Written by Miho Ota
It’s not a dainty little clipper. The simple yet elegant form dedicated to its functionality makes this a “tool”, but a tool built with pride and style according to SUWADA’s mission statement: “When creating beauty, the tool creating the beauty itself must be genuine, beautiful and cherished”.
The sturdy clipper takes after the shape of traditional nippers, a product specialized by the SUWADA family ancestors for generations. Also passed down to the family was the meticulous forging skill and the technique needed to put together two sharpened edges for clipping. The sharp blades clip nails so smoothly that you don’t even need to use a nail file.
As it is made of top quality material with extraordinary skill and care, the nippers last for 20 to 30 years easily without sharpening at all. When it becomes slightly dull, ship it back to the factory for sharpening, and they will last for another few decades. No wonder their nippers are the choice for many professional manicurists and nail artists as well as a prestigious barber shops in England.
Founded in 1974, SUWADA has been producing excellent nail nippers in Sanjo city in northern Japan. Their factory was renovated in 2011 to renew the image of the company as well as their product. From the walls and the machines to the uniform of the workers, the whole factory has adopted a black color (the color of iron smithing and the corporate color of SUWADA) to give it a stylish twist, as an aesthetic tool needs to be created in an aesthetic atmosphere. The whole process of the clipper production is now on display as well – you can even watch the skilled workers through a camera-connected iPad. The aesthetic aspects continue to the very end; the stylishly coordinated café inside their shop is where you can get a great cup of espresso (made with a traditional manual espresso machine) and seasonal pastries marked with their corporate logo after the factory tour.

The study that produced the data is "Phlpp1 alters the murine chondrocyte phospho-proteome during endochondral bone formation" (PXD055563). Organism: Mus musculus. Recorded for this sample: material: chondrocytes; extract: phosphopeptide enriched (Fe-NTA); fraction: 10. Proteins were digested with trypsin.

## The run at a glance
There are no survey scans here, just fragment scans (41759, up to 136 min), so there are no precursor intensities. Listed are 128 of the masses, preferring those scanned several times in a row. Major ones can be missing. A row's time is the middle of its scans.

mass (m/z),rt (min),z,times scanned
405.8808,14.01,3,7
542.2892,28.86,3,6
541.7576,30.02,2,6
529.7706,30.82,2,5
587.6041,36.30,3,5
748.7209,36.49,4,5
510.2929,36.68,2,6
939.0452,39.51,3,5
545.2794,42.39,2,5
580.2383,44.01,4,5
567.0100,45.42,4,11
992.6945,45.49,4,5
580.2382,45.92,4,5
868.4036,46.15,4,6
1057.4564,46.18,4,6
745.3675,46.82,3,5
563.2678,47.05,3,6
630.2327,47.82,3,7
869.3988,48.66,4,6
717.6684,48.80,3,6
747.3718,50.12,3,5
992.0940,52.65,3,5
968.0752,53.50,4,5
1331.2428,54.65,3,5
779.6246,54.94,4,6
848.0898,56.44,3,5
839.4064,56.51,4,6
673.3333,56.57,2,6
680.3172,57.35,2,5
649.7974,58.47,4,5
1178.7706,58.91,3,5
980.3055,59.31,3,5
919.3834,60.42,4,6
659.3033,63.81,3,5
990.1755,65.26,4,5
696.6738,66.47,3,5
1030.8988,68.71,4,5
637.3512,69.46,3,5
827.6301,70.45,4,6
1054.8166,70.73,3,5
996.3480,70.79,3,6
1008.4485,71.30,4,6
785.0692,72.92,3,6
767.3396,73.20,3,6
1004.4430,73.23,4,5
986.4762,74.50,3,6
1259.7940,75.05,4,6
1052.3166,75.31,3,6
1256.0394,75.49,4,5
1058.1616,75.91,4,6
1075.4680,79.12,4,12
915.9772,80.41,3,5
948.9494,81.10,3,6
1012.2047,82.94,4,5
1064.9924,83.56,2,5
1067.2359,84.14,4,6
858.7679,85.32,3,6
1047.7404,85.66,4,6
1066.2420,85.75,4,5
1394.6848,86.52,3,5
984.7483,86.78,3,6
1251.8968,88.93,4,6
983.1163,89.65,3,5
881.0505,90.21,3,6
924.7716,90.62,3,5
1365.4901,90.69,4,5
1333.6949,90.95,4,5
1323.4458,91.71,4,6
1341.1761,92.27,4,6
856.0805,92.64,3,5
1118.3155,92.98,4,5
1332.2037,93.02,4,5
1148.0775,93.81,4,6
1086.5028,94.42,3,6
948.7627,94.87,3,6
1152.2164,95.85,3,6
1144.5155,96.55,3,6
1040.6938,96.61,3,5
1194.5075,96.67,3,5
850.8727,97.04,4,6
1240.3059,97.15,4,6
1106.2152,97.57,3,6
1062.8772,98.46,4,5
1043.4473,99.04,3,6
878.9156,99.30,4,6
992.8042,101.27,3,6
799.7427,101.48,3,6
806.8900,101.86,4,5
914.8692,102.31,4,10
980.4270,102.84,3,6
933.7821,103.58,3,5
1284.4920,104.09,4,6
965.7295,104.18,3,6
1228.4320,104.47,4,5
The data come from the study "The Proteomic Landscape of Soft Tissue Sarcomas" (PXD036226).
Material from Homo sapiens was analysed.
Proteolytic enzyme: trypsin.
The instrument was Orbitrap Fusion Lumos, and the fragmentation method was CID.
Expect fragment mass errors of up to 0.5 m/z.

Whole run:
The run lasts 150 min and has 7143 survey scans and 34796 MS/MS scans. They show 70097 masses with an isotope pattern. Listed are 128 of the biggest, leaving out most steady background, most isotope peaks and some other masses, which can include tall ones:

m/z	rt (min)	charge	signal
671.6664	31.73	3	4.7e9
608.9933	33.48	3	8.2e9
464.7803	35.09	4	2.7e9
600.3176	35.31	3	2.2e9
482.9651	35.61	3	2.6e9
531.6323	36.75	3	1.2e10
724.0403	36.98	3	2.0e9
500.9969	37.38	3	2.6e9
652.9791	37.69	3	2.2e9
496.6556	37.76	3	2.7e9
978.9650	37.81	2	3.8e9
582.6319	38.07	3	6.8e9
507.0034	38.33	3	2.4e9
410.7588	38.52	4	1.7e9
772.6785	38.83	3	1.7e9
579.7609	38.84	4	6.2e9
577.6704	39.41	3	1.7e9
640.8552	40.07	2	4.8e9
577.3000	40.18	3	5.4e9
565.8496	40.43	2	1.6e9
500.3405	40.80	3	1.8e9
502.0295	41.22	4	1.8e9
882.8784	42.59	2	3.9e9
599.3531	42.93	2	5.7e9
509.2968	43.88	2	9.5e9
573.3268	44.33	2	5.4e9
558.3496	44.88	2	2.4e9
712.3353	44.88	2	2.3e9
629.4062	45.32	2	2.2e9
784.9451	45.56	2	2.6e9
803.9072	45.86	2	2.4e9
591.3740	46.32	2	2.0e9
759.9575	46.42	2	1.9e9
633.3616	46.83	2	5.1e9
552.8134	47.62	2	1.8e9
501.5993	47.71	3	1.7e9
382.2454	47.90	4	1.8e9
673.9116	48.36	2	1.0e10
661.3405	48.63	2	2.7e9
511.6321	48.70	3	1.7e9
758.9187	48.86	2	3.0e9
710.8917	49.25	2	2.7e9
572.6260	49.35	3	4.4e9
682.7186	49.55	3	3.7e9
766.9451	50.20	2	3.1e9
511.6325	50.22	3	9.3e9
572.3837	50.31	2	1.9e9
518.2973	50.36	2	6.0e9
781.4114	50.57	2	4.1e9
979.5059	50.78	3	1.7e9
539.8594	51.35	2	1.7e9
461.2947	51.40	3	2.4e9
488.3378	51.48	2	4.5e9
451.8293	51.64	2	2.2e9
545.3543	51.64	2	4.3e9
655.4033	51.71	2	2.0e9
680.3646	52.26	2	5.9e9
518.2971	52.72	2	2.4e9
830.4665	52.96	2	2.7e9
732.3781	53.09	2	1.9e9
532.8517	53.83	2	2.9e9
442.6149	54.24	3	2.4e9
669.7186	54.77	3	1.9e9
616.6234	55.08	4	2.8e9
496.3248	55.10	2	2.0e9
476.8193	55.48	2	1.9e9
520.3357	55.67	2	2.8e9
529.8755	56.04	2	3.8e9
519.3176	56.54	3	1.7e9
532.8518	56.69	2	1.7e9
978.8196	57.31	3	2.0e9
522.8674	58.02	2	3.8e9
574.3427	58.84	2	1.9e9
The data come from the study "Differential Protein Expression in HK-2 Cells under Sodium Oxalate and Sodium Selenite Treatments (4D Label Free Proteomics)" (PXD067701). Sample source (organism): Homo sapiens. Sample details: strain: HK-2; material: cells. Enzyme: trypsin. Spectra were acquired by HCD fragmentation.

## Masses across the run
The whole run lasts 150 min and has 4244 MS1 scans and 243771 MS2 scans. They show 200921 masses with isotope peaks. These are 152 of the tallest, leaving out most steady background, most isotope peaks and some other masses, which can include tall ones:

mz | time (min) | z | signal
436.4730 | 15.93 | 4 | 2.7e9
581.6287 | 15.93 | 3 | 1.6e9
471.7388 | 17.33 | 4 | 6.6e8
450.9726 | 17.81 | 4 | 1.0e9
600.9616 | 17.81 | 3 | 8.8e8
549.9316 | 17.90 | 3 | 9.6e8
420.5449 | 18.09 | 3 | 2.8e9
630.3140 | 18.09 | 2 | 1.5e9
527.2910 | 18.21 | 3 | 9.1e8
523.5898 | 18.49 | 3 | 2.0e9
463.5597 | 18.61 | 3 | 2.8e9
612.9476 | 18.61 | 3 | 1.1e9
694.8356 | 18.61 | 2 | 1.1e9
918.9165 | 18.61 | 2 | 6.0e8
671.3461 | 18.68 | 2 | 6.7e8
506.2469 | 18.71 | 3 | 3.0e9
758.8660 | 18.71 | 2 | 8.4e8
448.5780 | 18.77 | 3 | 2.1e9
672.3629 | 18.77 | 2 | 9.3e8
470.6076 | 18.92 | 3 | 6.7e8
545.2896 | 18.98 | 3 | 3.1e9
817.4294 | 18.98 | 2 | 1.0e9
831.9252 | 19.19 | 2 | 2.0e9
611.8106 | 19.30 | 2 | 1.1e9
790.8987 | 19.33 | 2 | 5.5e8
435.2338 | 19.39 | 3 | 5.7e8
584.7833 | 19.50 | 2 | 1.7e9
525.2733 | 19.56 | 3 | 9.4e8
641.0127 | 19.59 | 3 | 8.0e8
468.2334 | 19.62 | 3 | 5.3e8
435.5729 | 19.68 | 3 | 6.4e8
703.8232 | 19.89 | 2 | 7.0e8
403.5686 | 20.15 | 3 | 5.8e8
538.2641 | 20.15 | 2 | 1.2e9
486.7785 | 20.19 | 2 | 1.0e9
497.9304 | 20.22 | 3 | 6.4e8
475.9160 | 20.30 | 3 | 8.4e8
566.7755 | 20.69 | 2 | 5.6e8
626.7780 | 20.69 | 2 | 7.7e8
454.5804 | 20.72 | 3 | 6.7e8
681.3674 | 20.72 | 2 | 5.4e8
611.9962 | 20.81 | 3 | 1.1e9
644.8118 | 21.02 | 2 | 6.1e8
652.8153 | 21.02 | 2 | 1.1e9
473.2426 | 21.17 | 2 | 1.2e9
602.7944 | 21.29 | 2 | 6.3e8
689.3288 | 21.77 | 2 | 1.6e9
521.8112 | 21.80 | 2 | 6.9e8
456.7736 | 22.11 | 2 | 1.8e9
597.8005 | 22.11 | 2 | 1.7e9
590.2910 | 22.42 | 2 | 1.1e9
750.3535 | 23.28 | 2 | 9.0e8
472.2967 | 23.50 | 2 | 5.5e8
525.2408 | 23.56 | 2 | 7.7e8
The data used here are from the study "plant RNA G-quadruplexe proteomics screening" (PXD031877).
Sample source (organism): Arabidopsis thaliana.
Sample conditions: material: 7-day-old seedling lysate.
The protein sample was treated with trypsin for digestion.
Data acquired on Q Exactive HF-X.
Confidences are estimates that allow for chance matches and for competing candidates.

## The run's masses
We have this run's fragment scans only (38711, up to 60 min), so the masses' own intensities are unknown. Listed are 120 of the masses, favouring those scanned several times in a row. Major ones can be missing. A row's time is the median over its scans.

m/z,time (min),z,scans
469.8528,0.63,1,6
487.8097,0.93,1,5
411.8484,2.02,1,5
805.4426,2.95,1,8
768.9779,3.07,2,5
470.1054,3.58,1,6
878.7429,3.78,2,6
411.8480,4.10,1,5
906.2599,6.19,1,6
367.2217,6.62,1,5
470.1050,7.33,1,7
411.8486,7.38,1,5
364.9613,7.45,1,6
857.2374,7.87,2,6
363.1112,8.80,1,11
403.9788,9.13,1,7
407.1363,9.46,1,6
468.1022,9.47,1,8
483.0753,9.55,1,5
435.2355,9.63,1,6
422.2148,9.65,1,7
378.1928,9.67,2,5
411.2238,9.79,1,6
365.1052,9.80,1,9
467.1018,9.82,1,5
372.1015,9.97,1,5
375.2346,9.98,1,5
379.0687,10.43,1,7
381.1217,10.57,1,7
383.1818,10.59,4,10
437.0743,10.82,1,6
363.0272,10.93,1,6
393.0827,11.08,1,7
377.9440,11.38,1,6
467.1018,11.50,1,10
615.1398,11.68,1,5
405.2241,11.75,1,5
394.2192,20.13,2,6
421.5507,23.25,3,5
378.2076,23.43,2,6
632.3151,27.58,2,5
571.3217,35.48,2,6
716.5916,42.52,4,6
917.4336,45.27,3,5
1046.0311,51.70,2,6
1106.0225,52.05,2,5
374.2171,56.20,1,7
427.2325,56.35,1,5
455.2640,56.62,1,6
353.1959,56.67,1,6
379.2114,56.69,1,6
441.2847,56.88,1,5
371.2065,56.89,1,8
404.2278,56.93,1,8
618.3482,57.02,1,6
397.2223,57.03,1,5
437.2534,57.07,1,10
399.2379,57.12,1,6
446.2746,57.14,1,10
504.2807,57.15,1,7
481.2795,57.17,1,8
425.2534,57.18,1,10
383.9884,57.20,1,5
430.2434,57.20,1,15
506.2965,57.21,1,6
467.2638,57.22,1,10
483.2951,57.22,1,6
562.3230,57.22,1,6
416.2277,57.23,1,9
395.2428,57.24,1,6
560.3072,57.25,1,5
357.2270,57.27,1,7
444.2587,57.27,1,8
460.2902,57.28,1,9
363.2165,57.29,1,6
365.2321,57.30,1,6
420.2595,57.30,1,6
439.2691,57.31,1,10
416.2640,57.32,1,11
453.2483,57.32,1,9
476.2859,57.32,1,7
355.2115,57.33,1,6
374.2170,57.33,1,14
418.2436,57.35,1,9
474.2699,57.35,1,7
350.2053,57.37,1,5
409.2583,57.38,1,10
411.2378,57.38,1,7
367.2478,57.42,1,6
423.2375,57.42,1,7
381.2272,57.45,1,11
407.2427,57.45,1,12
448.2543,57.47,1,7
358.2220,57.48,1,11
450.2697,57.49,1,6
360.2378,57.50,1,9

Sanjo city is located in Niigata prefecture in the northern part of mainland Japan along Sea of Japan. The city has a long history of craftsmanship especially for metal works; the idyllic landscape of gentle mountains is peppered with rice paddies and mid-scale metal work factories, reflecting its two major industries that are the pride of the city. Snaking through the paddies and factories are a couple of great rivers – Shinano River and Nakanokuchi River – providing an abundant water source for production, while the Igarashi River that branches off of Shinano River is noted for its special beauty that welcomes sweetfish in summer and salmon in winter.
The history of Sanjo’s metalwork manufacturing dates back centuries, though the history of human settlement dates back even further. Remnants of iron from the 12thcentury has been found in the city’s Osaki area by the mountains, suggesting that metal products were being manufactured there already. A few centuries later, Osaki’s metal casters earned widespread recognition. In 1625, Otani Seibei, a government official transferred to Sanjo, summoned forgers specializing in making iron nails to pass on their skills to bring in extra income for the farmers during winter. By the mid-1600s, forging became a profession that produced a wide variety of tools like sickles, saws and knives, making Sanjo famous for metal products to this day.
*Left SUWADA CEO: Tomoyuki Kobayashi
*Right Japanstore.jp Director: Saneyuki Owada